The Girl with the Windup Heart Page 26

“I love you, too, Em.”

The redhead preened. “I know.” Then she went to the cylindrograph and switched the key to the off position. “Für Elise” ground to a halt. “How are you feeling?”

Finley shrugged as she placed cheese and meat between two pieces of bread. “Better than I ought, I reckon. That Organite bath you drew for me helped.”

“Good. You should be healed in time for the séance tomorrow.”

The irony of healing just in time to get beaten again—to die again—was not lost on her. She took a bite of her food, chewed and swallowed. “At least we’ll have my father in our corner. He’s been in the Aether longer than Garibaldi.”

“That must be strange,” Wildcat remarked, opening the bottle of cider. “Seeing your dead daddy.”

“It was.” Finley smiled when Emily placed a hand on her arm. “It’s all right, Em, I can talk about it. I’m not sad. How many people get the chance to meet their deceased parent while they themselves are still alive? Not many, I’d wager.”

“I’d settle for knowin’ who my daddy was,” Cat tossed in. She handed Finley the bottle. “Forgot cups. Sorry.”

She raised the cider to her lips. It smelled sharp and sweet. “So long as you don’t have the plague I reckon I’ll survive.”

“No plague,” the darker girl assured her as she drank. “I do have this odd rash, though.”

Finley choked, almost spraying cider all over herself and the two of them. Cat just grinned. “Sorry.”

“Well done,” Emily praised dryly. “Next time wait until she’s taken a bite, maybe then you can get her to choke to death and we won’t have to use the suit anymore.”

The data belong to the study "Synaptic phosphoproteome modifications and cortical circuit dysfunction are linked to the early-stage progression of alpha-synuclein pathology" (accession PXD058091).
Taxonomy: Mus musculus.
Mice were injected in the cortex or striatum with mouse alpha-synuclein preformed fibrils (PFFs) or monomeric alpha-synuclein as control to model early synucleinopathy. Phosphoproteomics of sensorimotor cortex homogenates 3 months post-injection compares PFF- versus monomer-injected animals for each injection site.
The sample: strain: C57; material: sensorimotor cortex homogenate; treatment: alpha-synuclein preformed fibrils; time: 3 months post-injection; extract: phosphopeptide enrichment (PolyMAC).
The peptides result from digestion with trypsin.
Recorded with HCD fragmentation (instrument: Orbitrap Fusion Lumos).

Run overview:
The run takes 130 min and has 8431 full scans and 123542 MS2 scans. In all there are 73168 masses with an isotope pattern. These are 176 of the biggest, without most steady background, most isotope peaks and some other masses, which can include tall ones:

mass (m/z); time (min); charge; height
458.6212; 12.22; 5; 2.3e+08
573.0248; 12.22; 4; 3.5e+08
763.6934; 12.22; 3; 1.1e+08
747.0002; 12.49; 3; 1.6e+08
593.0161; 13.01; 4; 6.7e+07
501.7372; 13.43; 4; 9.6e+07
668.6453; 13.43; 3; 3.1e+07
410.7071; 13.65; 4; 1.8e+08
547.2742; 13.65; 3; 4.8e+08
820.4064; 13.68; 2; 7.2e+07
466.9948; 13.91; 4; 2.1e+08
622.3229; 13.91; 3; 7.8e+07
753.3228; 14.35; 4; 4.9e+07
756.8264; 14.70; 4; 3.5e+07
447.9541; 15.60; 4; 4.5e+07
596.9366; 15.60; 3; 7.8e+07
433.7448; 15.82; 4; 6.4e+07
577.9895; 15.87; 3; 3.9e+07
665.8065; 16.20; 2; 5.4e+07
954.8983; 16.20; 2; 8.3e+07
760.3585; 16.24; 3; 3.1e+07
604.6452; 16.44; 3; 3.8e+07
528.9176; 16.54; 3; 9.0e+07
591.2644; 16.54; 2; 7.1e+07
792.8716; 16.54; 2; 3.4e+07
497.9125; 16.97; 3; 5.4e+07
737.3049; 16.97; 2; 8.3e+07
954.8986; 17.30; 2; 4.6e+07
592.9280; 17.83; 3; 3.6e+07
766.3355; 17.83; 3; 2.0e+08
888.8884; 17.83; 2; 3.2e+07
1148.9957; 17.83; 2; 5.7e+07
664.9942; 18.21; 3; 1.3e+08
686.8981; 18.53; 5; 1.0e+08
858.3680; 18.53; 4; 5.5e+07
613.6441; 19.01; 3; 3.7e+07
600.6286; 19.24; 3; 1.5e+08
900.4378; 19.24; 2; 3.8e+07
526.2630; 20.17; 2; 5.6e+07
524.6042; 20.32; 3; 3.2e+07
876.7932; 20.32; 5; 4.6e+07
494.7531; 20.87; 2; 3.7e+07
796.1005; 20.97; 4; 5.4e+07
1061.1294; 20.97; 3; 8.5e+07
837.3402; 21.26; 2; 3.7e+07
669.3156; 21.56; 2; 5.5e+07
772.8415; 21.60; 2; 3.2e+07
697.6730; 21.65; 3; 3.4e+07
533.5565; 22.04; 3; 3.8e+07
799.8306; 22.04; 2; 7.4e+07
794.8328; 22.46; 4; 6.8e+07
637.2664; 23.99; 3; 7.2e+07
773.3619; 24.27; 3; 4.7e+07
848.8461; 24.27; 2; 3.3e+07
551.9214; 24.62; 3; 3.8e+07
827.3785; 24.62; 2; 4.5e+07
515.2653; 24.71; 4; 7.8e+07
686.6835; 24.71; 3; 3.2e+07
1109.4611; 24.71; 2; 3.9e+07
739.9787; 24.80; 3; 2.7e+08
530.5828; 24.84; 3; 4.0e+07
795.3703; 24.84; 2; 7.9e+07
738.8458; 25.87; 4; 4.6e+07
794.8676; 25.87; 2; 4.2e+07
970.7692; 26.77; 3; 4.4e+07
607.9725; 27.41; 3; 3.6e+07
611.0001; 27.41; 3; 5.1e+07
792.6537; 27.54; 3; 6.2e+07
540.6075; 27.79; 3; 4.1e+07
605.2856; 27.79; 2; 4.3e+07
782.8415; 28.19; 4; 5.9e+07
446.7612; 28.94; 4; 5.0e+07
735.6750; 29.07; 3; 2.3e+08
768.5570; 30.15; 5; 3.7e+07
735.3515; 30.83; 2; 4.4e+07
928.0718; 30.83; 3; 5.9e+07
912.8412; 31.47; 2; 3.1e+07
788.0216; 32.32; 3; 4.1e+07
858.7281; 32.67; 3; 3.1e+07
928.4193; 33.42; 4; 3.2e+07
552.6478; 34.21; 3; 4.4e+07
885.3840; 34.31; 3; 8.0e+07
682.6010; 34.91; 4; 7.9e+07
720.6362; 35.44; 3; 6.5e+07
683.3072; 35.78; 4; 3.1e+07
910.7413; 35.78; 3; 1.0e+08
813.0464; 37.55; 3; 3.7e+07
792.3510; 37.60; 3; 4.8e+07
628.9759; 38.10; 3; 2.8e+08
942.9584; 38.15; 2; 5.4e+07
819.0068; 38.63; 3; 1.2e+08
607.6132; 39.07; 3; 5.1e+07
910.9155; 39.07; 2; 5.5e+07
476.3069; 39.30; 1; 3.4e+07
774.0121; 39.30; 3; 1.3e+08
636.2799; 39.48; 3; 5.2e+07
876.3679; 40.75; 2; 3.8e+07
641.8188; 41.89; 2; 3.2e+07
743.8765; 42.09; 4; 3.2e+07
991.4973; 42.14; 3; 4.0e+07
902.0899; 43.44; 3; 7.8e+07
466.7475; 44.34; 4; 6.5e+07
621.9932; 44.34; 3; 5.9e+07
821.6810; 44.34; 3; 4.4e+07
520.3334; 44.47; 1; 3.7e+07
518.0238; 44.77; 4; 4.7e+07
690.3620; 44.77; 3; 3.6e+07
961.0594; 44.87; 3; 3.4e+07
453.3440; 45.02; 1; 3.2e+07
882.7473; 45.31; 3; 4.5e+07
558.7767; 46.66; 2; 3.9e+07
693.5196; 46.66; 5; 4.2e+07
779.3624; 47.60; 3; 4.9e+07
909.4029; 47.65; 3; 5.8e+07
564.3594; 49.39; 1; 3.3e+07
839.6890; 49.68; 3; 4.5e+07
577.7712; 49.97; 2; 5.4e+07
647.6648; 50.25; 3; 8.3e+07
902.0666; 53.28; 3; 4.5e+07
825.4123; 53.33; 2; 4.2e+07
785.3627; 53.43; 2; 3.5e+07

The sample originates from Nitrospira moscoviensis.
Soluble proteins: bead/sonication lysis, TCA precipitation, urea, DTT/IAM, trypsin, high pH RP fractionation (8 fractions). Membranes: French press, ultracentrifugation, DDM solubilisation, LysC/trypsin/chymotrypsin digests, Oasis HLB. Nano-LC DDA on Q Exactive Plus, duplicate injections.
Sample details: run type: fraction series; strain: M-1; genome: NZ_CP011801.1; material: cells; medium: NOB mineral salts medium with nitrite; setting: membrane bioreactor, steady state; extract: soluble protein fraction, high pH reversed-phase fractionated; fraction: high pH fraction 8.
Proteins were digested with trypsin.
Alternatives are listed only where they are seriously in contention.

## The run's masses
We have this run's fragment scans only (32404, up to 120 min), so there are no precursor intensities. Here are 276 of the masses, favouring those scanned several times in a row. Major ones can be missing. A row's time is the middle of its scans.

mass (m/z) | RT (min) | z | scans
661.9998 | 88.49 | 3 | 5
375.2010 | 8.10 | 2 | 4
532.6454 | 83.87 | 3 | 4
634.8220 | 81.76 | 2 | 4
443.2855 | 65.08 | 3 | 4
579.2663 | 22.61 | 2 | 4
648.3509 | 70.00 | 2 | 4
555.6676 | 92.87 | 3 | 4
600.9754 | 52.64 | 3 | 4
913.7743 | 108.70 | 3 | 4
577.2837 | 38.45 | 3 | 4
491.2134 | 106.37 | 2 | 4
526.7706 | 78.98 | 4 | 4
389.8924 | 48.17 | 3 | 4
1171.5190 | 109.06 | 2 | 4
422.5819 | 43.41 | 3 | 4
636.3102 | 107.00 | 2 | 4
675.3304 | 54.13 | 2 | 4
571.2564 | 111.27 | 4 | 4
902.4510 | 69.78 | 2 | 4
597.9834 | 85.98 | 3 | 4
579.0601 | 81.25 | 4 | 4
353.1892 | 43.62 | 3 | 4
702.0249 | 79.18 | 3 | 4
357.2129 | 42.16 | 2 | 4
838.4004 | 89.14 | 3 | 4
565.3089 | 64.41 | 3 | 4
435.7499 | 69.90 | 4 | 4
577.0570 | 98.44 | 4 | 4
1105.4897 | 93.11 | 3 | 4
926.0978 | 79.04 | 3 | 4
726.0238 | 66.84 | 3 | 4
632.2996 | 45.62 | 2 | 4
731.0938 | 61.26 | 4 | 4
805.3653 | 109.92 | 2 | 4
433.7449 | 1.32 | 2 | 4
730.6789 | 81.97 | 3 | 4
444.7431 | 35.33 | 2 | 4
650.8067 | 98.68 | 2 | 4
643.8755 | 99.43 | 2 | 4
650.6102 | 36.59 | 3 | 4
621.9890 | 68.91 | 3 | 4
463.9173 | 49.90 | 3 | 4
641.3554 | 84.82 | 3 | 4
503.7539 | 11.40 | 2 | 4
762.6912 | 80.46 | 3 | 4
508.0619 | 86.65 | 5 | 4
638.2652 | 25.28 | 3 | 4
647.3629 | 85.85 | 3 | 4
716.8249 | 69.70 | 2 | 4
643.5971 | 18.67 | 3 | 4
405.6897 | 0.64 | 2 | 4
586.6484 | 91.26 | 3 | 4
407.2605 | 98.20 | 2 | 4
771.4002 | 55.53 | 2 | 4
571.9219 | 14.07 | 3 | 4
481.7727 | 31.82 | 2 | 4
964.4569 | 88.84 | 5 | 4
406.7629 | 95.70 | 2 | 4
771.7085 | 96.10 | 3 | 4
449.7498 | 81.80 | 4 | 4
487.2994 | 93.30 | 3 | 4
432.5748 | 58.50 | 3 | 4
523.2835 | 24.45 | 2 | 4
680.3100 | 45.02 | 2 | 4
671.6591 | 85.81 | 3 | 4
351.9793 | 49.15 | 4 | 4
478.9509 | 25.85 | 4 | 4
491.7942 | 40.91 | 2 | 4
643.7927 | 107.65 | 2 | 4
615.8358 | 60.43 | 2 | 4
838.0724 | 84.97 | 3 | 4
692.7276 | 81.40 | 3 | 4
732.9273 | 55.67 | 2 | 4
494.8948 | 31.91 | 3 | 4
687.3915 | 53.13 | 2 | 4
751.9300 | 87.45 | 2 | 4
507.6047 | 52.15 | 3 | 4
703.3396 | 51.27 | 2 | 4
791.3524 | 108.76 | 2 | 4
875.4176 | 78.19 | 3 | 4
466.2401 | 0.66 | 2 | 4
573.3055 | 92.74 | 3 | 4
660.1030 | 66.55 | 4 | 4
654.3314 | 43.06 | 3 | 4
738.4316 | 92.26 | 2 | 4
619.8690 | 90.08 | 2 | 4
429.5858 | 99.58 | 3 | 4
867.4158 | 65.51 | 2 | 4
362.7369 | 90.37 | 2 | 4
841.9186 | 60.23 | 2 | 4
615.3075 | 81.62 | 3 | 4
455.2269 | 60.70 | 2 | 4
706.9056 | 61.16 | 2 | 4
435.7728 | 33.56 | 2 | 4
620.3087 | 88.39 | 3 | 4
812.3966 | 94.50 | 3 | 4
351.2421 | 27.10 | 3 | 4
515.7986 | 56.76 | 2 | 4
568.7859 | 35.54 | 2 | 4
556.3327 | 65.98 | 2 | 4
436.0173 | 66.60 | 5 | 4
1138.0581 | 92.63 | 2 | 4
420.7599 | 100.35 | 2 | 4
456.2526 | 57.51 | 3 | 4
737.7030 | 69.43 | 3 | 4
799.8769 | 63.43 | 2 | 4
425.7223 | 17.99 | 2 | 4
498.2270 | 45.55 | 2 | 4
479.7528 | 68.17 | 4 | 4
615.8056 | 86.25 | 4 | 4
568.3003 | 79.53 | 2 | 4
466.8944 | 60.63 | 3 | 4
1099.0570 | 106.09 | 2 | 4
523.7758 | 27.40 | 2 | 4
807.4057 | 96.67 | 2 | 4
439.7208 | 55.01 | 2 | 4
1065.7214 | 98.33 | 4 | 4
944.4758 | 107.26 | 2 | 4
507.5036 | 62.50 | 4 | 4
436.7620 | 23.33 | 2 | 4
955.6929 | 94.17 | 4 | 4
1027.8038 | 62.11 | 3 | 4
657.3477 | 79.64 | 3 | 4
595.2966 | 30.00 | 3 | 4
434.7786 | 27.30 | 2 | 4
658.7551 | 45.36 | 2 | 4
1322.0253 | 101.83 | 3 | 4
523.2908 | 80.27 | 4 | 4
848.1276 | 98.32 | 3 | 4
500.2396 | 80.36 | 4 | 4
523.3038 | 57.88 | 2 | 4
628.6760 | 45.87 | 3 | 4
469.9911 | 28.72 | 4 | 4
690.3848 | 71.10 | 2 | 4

Finley dragged the back of her hand across her mouth. “Is it broken? The suit?”

Her friend waved a hand in her direction as she plopped down in a nearby chair. “It’s fine. Sam washed out all the vomit.”

Oh, right. She cringed. That hadn’t been one of her shiniest moments, but all that dying and waking up, and almost getting killed had taken a toll on her. If a girl couldn’t cast up the contents of her stomach after coming back from the dead, when could she? “I will have to thank him for that.”

Emily’s full lips curved. “Oh, I imagine he’ll see that you do, never you worry.”

For a second her heart was light and Finley chuckled. But then she remembered why Sam had to clean up that vomit and her good humor faded.

“Don’t you dare push that plate away.” Emily had a fierce expression on her freckled face. “I don’t care how terrible you feel—you eat.”

She ate. It did make her feel stronger—perhaps a little more confident and strong. Mostly it gave her something to do while the other girls sat with her. When Wildcat offered her cake she took it.

“I had to sneak it past Jasper,” the American explained with a knowing smile. “Sometimes I think that boy has a nose like a bloodhound.”

“He’s still growing,” Emily told her. “It will calm some in his early twenties, but his abilities will always give him a larger appetite than most. Sam’s the same.”

“I’ve seen Griffin eat an entire batch of biscuits all by himself.” Finley grinned at the memory. “I sat on a kitchen stool and watched him do it.”

Emily lifted a dubious brow. “He ate the whole batch?”

Warmth filled her cheeks. “Maybe I helped a little.”

“I’ve eaten an entire pie in one sitting.” Wildcat took a bite of cake. “And then turned around and had griddle cakes.”

One of Emily’s pale hands came up. She had dirt under her nails from working in her lab. “I don’t want to hear about it. Talking to machines doesn’t expend much energy. If I ate like the two of you I’d weigh twenty stone.”

“It’s not all that fun having to eat a lot.” Finley finished off her cake. “Sometimes it’s a pain in the arse.”

Cat grinned. “But mostly it’s just fun.”

Emily threw a cushion at her, but Cat snatched it out of the air with agile ease.

A knock on the door ended the lighthearted moment. “Come in,” Finley called.

The door swung open to reveal Jasper. “Sorry to intrude gals, but I just saw something that y’all might be able to help me suss out.”

He looked completely confounded—it was a new look for him, Finley thought. “What is it, Jas?”

Sam appeared behind him, wiping his hands on a towel. “Whatever it was you ate for lunch, Jayne.”